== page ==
PTL has become a high stakes game for wheelers and dealers betting megabucks on the bankrupt television ministry, but the man who appears to have the best hand plays his cards close to the vest.
George Shinn, owner of the new NBA Charlotte Hornets, has extensive business dealings that range from real estate to oil wells to automobile dealerships to a chain of business colleges. But he shuns intrusions into his personal life."We can't tell you much about him because he doesn't want reporters to know too much about his personal life," said an employee.
Shinn, born poor in the mill town of Kannapolis, N.C., is a multi-millionaire who is not shy about business. Besides automobiles, oil wells and the Hornets, he owns the minor league Charlotte Knights baseball team and Rutledge College, a nationwide chain of business and vocational schools.
To that dossier, he wants to add PTL.
"We're committed to buying PTL as long as we can make it all work," Shinn, 46, said Saturday. "What we plan to do, unless someone comes up with a crazy offer we couldn't possibly match, is to buy the whole thing.
"We want to do a one-shot thing - buy the whole property. That's what we're working on. We think it's worth more that way than if it is divided up and sold off piecemeal."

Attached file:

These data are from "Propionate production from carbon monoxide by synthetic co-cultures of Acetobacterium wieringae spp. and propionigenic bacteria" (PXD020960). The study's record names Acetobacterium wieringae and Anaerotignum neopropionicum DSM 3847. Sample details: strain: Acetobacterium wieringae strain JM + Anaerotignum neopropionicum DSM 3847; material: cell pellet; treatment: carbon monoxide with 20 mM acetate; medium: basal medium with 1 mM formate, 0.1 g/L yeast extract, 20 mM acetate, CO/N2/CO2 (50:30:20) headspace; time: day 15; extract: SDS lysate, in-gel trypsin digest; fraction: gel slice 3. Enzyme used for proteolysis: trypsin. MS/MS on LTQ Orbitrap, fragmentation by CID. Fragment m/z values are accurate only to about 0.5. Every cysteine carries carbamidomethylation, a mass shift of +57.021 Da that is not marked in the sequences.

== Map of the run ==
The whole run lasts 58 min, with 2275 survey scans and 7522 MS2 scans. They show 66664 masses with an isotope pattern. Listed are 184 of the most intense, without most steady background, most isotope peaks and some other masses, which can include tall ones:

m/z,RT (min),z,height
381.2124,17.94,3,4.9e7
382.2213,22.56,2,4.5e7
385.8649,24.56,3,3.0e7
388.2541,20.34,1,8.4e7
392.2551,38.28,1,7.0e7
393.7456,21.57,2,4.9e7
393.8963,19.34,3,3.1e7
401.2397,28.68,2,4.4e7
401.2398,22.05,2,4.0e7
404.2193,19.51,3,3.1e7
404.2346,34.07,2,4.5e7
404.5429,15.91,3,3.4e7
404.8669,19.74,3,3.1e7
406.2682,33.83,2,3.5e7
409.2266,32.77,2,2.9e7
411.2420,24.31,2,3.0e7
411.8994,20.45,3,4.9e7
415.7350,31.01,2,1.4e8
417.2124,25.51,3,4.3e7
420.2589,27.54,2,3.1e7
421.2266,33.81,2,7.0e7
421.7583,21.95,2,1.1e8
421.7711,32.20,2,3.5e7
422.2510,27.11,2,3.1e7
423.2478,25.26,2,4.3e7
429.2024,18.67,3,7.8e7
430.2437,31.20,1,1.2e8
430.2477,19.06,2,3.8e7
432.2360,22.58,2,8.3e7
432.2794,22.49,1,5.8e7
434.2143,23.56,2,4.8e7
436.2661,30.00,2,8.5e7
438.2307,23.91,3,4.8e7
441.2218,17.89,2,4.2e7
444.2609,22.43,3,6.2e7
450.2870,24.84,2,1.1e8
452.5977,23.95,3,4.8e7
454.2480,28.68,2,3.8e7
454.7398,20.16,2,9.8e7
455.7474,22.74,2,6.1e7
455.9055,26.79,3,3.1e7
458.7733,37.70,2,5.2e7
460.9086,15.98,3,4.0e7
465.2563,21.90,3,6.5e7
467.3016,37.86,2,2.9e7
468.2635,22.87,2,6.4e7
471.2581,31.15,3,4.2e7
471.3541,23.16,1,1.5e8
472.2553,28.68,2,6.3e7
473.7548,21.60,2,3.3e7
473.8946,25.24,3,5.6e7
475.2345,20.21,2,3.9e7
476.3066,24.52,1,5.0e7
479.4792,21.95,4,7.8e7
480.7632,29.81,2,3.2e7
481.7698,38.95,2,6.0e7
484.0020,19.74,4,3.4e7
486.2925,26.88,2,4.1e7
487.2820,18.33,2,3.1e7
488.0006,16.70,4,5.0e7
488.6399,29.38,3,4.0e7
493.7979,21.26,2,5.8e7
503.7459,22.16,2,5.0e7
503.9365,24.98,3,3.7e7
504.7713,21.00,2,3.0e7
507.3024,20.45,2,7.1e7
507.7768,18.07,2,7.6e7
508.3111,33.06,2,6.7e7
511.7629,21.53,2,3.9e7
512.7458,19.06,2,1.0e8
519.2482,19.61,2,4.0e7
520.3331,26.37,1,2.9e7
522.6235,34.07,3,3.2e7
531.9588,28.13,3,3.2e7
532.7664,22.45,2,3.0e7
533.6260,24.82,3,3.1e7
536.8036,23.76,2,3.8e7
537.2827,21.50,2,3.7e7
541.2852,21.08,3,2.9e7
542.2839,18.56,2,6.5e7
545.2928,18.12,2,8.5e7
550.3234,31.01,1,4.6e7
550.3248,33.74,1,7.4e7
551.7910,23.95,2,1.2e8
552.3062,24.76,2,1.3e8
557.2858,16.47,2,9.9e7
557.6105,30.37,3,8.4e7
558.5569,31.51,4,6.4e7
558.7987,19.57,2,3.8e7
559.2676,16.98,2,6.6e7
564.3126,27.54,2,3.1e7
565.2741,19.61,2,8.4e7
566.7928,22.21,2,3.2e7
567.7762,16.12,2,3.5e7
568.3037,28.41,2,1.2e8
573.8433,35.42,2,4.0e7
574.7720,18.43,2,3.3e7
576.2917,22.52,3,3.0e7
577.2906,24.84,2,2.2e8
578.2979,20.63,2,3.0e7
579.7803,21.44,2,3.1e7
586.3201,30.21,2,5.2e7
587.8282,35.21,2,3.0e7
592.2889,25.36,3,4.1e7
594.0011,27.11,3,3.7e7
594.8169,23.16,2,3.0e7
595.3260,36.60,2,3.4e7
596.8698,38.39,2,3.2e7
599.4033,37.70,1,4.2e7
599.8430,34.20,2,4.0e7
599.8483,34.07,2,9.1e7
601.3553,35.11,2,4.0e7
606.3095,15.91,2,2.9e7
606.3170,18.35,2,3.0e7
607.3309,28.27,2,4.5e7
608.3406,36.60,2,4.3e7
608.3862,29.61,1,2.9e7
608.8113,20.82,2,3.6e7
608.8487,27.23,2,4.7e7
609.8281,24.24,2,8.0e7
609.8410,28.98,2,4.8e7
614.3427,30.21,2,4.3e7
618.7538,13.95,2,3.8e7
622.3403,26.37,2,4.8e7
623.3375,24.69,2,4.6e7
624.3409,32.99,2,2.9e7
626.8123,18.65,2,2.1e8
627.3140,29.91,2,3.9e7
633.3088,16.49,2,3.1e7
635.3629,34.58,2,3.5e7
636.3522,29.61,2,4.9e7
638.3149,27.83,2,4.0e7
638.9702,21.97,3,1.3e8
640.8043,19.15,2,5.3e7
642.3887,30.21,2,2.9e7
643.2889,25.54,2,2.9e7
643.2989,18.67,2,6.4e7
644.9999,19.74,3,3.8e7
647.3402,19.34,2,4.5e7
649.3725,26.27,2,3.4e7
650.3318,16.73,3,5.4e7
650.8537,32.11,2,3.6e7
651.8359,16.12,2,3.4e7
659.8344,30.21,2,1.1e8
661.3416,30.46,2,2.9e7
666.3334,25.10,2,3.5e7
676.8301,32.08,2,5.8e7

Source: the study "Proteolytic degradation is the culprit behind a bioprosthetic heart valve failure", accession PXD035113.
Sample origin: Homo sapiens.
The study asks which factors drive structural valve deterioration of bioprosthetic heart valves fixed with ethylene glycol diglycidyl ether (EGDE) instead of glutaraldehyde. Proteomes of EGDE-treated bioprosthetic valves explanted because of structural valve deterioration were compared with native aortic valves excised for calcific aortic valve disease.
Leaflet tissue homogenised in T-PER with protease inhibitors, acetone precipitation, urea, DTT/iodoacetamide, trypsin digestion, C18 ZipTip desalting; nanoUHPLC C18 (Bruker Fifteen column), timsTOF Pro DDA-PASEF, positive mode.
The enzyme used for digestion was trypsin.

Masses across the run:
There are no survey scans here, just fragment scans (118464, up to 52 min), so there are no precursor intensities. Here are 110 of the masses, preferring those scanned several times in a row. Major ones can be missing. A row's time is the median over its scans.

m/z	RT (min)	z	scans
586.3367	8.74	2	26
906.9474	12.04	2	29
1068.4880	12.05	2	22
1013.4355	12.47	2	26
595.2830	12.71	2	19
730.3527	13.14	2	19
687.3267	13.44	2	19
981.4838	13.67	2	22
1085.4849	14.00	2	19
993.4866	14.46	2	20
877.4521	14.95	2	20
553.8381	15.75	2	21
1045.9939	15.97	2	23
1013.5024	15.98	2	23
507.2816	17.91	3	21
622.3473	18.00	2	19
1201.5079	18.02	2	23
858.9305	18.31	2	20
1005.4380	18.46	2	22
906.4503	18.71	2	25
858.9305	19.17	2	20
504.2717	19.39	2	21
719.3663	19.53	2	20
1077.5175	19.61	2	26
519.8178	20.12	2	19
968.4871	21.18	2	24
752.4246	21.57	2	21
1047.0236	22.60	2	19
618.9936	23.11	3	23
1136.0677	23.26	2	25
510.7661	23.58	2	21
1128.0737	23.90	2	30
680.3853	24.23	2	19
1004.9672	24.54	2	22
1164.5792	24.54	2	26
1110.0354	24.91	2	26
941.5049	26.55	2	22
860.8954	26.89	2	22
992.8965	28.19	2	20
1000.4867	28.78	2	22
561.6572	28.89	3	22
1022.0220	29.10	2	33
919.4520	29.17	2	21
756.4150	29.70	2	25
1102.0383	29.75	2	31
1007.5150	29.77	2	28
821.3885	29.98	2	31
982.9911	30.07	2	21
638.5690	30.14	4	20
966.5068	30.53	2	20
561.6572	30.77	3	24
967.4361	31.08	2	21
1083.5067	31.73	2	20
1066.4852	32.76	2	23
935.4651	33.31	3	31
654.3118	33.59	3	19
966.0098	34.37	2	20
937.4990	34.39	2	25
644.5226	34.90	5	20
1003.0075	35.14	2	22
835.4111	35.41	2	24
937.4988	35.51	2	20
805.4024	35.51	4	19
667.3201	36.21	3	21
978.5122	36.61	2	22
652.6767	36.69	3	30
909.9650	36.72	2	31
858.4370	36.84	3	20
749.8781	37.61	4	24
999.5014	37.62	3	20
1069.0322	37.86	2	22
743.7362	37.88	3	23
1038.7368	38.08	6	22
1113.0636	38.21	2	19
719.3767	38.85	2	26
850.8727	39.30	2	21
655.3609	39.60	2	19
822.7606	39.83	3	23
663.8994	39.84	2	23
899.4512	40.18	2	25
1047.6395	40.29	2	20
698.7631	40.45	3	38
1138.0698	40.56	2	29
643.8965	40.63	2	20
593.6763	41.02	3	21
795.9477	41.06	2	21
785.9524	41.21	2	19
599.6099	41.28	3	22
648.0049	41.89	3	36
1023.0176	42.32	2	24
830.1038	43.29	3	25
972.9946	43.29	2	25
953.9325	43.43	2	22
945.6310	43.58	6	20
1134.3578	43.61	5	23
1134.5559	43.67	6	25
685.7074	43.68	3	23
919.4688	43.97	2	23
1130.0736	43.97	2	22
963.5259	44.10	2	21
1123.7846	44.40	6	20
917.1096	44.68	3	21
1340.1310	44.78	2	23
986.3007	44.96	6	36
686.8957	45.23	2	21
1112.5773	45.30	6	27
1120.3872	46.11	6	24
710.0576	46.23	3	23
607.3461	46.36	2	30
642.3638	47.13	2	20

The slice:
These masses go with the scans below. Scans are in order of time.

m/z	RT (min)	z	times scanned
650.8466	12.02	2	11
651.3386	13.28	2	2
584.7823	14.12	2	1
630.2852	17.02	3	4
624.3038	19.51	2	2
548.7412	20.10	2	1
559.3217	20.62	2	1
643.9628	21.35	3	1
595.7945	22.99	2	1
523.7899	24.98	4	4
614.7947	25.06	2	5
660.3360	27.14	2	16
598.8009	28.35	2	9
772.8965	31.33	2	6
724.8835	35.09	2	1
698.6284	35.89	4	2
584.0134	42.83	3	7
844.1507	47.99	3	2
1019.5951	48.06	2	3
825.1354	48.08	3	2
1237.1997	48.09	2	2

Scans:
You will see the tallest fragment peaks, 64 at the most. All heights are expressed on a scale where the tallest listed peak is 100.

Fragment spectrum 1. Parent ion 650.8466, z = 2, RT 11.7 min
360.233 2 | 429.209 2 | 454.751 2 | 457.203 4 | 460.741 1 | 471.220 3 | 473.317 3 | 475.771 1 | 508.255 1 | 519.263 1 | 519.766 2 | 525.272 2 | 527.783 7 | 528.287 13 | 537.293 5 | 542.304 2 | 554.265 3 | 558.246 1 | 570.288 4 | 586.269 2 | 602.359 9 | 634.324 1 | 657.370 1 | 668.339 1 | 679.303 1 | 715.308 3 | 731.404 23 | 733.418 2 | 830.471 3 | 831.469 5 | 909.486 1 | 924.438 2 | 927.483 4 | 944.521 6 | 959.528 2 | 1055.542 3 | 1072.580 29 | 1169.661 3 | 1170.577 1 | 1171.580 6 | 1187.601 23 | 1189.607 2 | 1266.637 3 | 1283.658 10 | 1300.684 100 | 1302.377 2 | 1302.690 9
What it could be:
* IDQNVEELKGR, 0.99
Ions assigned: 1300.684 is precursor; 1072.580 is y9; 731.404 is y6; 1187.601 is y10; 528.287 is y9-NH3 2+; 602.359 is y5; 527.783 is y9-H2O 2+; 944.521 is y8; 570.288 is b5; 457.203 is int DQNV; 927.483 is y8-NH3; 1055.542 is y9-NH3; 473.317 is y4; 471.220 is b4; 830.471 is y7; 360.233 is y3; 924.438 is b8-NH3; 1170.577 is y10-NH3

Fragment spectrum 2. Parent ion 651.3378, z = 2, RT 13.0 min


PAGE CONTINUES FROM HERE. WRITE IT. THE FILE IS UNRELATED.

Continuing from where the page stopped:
The bankrupt PTL has been on the auction block since May, when it defaulted on a payment to creditors. Shinn's offer came to light shortly after PTL was offered for sale.
Once a glitzy example of what God's people and their money could do, the television ministry and its Christian Disney World have fallen on hard times since founder Jim Bakker resigned last year over a sex scandal.
Bakker, 48, claims he thought the Rev. Jerry Falwell had befriended him when he handed the Baptist preacher the keys to his Pentecostal kingdom. But now he wants it back and has offered $100 million in borrowed money to buy it.
Falwell, who last year told PTL viewers he intended to stay "until eternity," took the ministry into federal bankruptcy court and then quit over a dispute with the judge.
Shinn, who pledges to maintain a ministry at PTL, wants to turn the rest into a sports and entertainment complex that will provide a home for his baseball and basketball teams in nearby Charlotte. He declined to discuss specifics of his offer.
"Quite frankly, our offer is in writing but we have a clear line that says it is for negotiating purposes only," he said. "I don't want to submit a proposal and have it made public and have everyone analyze it to look for flaws.
"We are watching closely the other offers, including Bakker's," he said, "but if all they're going to do is put up $100 million, and that with strings attached, I think our offer will be better."